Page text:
The person with the highest IQ, Marilyn Vos Savant,
has a column in the Washington Post magazine Parade
called "Ask Marilyn." A recent question was if she
agreed that "the purpose of life is to undertake
a selfish endeavor to make oneself happy." She
concludes that the only argument supporting
that (Randian) view is based on a fallacy:
Washington Post PARADE, 7/30/00, page 11
By Marilyn Vos Savant
QUESTION: Humans have long questioned the purpose
of their existence. However, I believe the answer
to this supposed eternal dilemma is relatively
simplistic: The purpose of life is to undertake
a selfish endeavor to make oneself happy. Anything
and everything an individual does--in the long
term--is solely for this purpose. Would you agree?
MARILYN: ... you seem to be answering the question,
"Toward what goal do all humans aim?" In defense
of your answer, you could argue that even apparently
altruistic behavior is still undertaken to give
oneself pleasure. As an example, consider the case
of Mother Teresa: You could suggest that relieving
the suffering of India's poorest people made Mother
Teresa happy herself, and that's why she undertook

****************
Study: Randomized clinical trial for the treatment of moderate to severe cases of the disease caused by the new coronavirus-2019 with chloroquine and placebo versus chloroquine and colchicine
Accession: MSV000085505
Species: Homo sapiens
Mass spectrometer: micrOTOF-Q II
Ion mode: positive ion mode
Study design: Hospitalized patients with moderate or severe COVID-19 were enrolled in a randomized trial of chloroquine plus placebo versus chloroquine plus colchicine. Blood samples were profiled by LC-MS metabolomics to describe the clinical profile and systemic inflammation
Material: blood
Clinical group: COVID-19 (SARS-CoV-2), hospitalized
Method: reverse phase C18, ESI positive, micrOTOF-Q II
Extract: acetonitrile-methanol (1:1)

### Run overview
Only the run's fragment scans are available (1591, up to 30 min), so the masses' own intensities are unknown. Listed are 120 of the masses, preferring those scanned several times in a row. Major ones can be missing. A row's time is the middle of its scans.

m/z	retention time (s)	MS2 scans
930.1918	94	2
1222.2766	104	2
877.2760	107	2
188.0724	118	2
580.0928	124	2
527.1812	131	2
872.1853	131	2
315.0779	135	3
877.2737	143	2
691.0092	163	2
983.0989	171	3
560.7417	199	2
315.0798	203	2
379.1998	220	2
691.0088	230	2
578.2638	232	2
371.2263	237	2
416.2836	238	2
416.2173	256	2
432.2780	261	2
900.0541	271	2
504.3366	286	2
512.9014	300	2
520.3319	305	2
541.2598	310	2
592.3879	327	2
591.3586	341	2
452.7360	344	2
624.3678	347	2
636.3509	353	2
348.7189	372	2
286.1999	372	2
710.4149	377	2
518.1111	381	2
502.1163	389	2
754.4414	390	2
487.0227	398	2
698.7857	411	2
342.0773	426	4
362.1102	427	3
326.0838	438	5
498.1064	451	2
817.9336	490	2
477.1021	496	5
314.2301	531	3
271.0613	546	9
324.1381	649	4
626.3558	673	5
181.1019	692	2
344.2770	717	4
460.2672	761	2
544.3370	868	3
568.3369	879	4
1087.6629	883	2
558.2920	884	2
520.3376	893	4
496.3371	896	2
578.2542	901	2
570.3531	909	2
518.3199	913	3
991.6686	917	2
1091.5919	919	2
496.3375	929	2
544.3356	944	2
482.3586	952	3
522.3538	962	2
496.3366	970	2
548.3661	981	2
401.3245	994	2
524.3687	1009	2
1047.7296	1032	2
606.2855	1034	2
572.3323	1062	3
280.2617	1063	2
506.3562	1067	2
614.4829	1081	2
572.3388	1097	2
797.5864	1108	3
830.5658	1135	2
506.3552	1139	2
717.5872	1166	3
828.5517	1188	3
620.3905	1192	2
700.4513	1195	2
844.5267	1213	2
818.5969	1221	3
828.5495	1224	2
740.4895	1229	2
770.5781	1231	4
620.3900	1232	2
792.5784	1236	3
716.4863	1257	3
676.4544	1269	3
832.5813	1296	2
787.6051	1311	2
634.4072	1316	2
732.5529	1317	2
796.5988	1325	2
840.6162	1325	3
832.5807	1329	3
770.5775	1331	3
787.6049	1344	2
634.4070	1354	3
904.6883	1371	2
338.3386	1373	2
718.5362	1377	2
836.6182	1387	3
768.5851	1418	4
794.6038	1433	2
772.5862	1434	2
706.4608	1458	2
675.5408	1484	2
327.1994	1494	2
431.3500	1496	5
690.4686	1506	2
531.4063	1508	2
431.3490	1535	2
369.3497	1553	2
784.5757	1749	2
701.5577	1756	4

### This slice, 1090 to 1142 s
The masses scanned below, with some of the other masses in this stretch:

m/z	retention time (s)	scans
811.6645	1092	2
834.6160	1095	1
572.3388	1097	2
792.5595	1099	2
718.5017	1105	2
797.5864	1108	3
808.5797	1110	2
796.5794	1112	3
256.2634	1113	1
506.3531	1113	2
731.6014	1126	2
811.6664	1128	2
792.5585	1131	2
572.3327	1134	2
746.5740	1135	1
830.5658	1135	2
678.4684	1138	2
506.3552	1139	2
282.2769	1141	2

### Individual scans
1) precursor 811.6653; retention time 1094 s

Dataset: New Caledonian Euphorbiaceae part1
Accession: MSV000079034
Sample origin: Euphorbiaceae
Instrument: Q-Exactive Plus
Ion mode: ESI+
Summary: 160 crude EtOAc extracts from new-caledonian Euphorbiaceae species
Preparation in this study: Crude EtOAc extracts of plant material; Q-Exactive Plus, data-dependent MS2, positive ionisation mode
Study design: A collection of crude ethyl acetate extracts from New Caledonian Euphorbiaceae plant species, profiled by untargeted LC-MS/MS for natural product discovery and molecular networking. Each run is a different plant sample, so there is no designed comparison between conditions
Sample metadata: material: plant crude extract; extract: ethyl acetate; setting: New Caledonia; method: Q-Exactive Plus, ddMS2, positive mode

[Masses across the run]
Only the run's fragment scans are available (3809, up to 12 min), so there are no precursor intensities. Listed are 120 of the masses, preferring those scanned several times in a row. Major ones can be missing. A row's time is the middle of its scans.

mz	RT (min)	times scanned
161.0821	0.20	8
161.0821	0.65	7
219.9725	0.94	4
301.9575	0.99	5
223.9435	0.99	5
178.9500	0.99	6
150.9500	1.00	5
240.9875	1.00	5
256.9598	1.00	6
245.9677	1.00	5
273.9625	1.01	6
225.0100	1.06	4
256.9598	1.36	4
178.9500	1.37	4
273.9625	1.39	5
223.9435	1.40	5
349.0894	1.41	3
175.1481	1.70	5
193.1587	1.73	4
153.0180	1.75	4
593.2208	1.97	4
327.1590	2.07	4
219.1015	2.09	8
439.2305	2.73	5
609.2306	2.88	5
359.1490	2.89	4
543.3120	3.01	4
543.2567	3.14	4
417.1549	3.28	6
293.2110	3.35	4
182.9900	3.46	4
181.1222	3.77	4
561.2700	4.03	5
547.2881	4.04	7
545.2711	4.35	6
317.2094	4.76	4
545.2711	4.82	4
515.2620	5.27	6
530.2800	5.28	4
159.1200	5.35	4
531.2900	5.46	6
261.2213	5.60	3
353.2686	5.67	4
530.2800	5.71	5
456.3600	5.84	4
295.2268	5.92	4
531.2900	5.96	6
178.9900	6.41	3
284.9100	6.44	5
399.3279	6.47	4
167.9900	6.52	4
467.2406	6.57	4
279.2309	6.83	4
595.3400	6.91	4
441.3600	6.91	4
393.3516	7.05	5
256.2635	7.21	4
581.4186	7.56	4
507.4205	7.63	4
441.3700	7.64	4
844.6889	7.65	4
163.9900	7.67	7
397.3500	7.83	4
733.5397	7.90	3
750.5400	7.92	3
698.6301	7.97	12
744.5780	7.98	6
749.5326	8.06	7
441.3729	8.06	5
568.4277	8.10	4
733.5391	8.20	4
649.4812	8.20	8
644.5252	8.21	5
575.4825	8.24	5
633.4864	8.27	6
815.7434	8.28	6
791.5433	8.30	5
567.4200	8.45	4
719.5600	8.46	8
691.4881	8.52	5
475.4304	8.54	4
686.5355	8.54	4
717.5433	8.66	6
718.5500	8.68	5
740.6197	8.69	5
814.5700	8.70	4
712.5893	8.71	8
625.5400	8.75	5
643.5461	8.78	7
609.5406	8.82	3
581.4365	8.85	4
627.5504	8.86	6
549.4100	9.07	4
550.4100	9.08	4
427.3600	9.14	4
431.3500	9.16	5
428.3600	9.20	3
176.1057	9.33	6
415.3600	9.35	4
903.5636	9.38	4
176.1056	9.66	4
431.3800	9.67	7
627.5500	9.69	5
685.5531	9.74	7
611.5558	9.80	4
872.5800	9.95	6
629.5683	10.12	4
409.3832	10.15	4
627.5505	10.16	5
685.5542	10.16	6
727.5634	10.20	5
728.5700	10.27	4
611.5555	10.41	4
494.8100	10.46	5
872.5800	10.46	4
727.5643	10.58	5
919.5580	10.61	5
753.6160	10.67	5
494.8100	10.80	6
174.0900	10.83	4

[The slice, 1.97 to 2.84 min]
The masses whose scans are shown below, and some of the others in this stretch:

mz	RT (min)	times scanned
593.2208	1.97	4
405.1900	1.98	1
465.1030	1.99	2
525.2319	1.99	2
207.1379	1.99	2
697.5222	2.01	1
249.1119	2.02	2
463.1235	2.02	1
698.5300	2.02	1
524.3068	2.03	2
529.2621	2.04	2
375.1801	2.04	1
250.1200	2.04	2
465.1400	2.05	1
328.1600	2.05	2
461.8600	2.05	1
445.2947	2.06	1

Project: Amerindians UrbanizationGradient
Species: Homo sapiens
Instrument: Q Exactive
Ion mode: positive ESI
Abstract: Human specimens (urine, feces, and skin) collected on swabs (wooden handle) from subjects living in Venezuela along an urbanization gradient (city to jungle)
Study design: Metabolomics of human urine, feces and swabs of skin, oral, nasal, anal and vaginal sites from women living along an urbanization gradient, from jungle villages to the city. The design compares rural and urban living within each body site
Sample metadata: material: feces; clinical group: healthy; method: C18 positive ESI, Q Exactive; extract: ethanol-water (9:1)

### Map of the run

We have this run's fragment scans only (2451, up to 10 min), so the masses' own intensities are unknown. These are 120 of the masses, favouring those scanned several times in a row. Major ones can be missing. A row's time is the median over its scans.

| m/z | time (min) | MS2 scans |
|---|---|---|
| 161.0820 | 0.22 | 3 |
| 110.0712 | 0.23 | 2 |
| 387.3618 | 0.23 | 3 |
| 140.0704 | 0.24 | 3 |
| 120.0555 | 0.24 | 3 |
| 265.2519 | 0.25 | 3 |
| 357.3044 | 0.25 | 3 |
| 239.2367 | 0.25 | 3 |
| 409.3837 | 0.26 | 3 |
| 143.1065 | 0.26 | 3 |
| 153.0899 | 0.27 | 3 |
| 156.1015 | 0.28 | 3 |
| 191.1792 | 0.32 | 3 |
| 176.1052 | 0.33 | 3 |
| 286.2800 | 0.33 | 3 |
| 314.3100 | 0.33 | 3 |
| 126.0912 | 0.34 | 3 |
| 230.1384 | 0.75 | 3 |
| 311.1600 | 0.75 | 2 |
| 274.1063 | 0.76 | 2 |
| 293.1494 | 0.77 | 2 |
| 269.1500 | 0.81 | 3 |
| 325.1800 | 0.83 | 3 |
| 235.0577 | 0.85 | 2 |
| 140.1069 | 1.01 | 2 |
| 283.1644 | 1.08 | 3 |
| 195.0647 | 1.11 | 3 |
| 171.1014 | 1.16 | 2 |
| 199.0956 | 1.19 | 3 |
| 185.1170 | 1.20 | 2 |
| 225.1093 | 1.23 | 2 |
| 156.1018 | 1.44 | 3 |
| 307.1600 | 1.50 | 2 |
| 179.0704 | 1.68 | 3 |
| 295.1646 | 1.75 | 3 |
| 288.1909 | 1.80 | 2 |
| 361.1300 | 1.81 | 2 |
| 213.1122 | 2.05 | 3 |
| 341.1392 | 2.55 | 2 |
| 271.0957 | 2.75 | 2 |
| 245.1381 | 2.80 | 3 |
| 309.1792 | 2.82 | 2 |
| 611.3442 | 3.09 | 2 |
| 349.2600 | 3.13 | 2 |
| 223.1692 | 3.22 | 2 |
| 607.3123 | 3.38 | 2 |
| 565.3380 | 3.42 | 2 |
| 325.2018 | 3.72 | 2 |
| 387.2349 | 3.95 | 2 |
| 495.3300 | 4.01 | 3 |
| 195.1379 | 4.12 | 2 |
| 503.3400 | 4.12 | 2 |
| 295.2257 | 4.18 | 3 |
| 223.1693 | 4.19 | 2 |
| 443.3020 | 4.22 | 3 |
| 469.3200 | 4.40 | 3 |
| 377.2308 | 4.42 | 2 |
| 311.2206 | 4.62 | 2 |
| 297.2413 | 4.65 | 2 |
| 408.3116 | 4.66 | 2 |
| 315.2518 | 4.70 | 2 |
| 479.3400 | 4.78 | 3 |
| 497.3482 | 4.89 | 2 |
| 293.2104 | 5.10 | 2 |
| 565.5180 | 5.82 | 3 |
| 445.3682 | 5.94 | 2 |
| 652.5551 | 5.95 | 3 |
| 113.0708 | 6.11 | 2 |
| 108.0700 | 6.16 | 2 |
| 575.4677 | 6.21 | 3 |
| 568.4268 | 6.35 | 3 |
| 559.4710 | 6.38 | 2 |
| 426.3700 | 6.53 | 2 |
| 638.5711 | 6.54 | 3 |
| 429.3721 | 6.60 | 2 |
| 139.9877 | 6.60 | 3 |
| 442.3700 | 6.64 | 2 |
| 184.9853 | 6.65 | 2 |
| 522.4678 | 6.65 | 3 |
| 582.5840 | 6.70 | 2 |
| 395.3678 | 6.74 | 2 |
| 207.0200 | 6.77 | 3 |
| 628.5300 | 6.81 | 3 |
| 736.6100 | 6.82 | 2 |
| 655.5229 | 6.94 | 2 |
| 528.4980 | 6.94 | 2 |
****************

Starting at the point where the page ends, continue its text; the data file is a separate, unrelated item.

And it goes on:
to do so. In short, you could argue that any chosen
behavior, just by the fact that it is chosen,
indicates a selfish endeavor. But this is based on
a logical fallacy called petitio principii (better
known as "begging the question"), a circular argument
in which the conclusion also appears as an assumption.
I can't find any other defense of your answer, so I
can't agree with it.
IAN: It seems to follow from Savant's answer that
the goal toward which all humans aim is NOT selfish
endeavor to make oneself happy. Where's the evidence?
What people act with intent not to satisfy themselves?
Even someone marching along at gunpoint follows orders
because it satisfies them not to be shot for resistance.
Even someone killing themselves has concluded that death
would be more satisfactory of them than life, it's even
said by some that suicide is selfish. People engage in
charitable behavior because it satisfies them and they
earn social rewards for noble action. Even a masochist
who acts to hurt himself finds satisfaction in such.
If I and three others are starving to death in the
arctic and I kill myself so the others can eat me,
I did so because it satisfied me to help them.
If no human action is selfless, how is Savant right?
If self-satisfaction is not the goal toward which all
humans aim, then what is the goal of all human action?
It seems to me that what Savant claims to be a logical
fallacy is in fact an inherent truism of human action.
If it isn't a truism, then please identify an action
and/or goal of a self that is truly 100% selfless.
Seems to me that identifying such is impossible.
GODDARD'S JOURNAL: http://www.erols.com/igoddard/journal.htm
Asking the "wrong questions," challenging the Official Story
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